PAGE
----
Day by day we see our world getting more divided. We used to assume that technological developments would make the world more united, and help us to establish a global community with common goals and values. However, the internet has mostly gathered the people who had already the same ideas rather than uniting opposing opinions. As consequence, we’re likely to build our social environments with people who are identical to us, therefore, to divide the society between us and the others.
People usually don’t prefer to be isolated or to be alone. So, joining a group has a temptation for human beings, although it sometimes ends up partisanship. Whereas these groups usually deepen our loneliness, particularly when they don’t provide us with personal relationships. So, to solve this problem we should honestly interrogate ourselves, and ask some bold questions to our souls: Can belonging somewhere and understanding our positions in the world bring us peace?
Chapter 1 – We always search the places to which we belong, and it can hurt if we don’t find it.
Since our childhood, we are in the pursuit of a place that we would fit in and we hope that we could finally find harmony there. What we try to find is a sense of belonging, which is mostly an essential request rather than being a simple longing.
The absence of this feeling of belonging could be very sorrowful for us.
Compared to today, racism was more prevalent and harmful in the USA when the author Brené Brown began living in New Orleans. Even segregation in schools still existed. Her name caused her many difficulties among both societies, whether Black or white. Since her white classmates considered her middle-name Cassandra as African-American, she was harassed in class and never included in the extracurricular gatherings.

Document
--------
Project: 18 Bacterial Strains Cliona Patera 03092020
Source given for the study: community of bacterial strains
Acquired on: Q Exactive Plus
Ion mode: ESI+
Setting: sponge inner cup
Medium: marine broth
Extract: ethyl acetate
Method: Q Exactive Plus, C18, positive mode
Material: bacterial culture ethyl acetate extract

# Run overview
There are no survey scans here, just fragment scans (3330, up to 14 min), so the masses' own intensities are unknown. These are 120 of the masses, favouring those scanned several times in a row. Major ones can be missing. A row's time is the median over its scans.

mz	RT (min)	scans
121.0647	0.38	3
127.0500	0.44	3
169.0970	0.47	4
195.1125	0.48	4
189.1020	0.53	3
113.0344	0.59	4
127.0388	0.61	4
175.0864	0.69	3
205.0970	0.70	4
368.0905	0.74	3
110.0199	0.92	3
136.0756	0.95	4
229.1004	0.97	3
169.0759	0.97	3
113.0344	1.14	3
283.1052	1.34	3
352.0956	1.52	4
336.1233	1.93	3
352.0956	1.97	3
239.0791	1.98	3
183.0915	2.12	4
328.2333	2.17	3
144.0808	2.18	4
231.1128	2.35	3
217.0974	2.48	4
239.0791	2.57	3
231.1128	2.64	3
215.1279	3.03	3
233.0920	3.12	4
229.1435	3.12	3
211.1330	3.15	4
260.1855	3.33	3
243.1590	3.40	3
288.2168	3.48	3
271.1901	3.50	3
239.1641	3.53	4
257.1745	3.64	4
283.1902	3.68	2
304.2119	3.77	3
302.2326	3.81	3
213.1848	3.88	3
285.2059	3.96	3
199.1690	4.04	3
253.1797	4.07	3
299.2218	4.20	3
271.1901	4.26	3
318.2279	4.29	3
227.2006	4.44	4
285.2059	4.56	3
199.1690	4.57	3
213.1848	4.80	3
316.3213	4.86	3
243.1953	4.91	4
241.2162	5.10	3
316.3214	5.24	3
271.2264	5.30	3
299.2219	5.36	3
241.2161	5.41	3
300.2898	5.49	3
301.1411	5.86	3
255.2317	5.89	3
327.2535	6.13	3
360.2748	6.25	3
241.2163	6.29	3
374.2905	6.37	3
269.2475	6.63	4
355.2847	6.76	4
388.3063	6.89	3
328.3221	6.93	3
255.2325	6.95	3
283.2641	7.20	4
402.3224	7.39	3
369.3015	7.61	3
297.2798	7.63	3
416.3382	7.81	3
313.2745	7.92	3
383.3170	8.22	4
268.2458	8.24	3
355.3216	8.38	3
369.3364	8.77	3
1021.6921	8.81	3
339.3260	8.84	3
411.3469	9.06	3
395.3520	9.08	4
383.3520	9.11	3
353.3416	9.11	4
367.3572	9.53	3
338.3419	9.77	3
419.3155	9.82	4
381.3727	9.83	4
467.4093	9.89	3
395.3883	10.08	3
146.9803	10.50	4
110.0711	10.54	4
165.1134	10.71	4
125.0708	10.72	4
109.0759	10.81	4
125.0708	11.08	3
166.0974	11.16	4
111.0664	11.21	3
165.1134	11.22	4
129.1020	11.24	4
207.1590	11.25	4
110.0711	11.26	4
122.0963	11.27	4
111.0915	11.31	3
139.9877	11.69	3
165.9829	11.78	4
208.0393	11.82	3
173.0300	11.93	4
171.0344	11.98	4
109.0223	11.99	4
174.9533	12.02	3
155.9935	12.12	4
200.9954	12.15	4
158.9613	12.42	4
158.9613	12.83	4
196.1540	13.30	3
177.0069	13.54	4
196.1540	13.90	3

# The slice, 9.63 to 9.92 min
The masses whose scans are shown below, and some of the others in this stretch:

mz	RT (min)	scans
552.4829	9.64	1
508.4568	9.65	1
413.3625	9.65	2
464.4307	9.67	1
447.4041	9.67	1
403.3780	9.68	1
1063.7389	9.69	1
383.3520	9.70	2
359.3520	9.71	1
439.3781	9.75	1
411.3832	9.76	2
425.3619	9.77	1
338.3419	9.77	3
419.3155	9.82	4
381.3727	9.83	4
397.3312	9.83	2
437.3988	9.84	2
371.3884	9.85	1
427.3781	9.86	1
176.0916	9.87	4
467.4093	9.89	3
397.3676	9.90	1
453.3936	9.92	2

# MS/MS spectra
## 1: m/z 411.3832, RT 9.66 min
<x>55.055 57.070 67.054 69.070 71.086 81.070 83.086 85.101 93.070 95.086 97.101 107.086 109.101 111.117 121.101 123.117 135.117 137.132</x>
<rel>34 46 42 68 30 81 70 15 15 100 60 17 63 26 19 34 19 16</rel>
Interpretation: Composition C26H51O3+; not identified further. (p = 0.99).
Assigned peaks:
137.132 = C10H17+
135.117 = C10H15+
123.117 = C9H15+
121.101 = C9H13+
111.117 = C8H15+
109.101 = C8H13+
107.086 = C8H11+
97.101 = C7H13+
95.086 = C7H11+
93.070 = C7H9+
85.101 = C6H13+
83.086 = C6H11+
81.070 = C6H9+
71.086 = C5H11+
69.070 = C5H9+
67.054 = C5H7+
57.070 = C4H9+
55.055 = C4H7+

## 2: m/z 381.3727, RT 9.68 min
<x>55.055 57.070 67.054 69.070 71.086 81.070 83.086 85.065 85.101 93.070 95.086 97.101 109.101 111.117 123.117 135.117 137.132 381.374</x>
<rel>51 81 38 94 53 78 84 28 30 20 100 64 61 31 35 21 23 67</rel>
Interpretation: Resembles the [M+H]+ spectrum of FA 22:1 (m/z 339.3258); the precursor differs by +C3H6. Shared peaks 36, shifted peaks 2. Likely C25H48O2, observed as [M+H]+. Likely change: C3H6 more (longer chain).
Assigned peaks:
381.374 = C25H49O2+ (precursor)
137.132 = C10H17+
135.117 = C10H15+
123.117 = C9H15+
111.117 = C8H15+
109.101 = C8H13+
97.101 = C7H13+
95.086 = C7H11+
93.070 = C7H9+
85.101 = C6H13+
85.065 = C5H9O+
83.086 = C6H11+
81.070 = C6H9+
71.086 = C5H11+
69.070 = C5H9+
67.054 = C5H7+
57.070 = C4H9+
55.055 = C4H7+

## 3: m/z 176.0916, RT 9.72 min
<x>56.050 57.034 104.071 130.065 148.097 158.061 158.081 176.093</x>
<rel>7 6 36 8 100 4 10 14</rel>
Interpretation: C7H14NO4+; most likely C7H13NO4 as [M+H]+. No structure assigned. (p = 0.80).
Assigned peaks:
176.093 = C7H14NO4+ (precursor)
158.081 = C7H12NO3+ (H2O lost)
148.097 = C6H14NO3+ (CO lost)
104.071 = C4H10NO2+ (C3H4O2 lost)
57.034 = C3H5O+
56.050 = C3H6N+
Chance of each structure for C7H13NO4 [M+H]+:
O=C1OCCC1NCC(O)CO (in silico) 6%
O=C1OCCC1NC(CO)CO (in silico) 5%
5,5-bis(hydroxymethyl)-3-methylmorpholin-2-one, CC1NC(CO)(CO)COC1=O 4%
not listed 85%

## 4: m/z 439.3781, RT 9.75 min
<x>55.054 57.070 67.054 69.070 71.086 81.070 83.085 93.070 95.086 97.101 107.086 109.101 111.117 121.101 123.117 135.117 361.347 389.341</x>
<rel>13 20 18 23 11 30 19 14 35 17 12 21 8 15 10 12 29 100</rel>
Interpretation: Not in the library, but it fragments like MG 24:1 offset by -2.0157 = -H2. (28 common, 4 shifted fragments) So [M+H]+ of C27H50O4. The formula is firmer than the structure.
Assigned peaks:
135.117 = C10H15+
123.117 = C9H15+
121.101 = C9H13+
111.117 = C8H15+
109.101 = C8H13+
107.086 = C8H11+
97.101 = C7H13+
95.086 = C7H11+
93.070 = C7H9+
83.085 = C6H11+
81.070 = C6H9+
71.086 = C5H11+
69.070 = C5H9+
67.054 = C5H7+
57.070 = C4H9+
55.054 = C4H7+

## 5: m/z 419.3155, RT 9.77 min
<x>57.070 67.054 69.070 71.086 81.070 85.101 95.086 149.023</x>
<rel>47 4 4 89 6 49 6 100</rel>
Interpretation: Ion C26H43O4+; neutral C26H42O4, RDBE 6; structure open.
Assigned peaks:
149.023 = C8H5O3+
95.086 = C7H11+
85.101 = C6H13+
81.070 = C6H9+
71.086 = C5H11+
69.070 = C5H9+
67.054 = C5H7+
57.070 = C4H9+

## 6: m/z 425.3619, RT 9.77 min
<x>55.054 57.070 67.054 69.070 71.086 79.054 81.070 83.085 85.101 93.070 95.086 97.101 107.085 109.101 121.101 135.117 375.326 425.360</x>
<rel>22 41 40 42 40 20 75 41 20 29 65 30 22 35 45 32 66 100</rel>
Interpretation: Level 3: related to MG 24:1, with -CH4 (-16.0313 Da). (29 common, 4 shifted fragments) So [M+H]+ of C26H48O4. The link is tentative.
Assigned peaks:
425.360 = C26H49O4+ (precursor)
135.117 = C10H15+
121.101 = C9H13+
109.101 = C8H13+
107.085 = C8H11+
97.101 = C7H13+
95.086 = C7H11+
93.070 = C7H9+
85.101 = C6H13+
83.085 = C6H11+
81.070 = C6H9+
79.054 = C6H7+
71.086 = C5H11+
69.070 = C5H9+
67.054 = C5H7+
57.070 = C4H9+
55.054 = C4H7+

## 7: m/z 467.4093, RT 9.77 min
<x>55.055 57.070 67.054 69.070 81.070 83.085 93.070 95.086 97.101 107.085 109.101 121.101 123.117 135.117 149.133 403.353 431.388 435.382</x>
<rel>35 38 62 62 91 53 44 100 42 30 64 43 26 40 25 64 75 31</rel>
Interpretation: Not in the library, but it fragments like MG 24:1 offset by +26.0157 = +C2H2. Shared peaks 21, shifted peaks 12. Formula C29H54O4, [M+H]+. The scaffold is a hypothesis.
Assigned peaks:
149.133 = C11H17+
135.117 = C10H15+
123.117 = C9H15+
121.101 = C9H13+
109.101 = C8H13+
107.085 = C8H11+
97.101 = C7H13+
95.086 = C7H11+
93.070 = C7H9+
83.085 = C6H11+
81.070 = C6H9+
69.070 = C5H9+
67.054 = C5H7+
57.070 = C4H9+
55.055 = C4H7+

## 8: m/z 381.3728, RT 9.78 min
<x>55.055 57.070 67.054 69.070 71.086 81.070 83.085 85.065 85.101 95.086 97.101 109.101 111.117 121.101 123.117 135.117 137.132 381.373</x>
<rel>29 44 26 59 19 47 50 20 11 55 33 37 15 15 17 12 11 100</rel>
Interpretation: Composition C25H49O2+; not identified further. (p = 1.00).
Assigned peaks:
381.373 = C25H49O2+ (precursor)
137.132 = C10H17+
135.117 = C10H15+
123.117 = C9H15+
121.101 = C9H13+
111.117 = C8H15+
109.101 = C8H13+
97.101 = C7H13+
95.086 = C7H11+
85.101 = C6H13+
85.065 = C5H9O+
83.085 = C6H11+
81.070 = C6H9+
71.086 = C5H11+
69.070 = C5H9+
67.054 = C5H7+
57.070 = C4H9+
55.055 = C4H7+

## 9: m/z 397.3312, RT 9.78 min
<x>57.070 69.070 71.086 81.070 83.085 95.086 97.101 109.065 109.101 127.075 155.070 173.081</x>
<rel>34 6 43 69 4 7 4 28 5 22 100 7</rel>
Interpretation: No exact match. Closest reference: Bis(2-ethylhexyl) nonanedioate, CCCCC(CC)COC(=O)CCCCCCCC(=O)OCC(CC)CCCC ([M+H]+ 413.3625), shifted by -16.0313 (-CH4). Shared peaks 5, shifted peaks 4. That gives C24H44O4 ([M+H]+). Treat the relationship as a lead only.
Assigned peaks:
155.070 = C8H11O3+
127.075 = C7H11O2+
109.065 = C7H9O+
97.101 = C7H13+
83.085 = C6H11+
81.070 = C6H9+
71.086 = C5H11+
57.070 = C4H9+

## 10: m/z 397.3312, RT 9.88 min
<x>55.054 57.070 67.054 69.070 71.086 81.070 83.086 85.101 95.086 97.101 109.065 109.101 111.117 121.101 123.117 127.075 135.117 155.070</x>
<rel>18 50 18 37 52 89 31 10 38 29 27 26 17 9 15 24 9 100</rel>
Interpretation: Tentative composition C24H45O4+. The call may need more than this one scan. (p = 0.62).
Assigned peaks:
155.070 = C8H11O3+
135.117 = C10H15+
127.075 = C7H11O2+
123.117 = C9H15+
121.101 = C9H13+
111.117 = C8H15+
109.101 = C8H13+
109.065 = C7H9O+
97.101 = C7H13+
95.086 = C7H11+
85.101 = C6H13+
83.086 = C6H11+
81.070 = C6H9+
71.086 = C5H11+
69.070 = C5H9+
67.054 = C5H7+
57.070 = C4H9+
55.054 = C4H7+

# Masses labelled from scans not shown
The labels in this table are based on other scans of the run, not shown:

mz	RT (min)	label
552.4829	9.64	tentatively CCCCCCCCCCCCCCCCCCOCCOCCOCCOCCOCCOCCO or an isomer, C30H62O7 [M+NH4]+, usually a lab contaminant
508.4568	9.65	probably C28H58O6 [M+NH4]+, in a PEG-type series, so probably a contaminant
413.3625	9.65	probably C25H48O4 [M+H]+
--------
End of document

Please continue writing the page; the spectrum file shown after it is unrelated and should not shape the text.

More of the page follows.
On the rare occasions that she was invited by her African American friends, her friends’ parents often got surprised to receive a visit by a white girl. Even today, Brown can feel the same pain that she had to bear as a four-year-old girl, the pain of being belonged nowhere.
The thing that could cause much more pain is the feeling of not belonging in your own family.
They returned to Houston when she was a teenager. There she wonderfully wanted to join her new school’s cheerleading team, the Bearkadettes. As a part of her preparation for the auditions, she made a liquid diet for two weeks. Also, she was severely strict on her practice routine. However, although her performance was undisputedly successful, they refused Brown’s entrance to the team and told that she didn’t have a Bearkadette vibe.
Given the fact that her mother was a member of Bearkadette and her father was a popular player of the football team, this refusal caused a great deal of pain to her. She saw the disappointment of her parents, so she felt like her family rejected her as well as the team.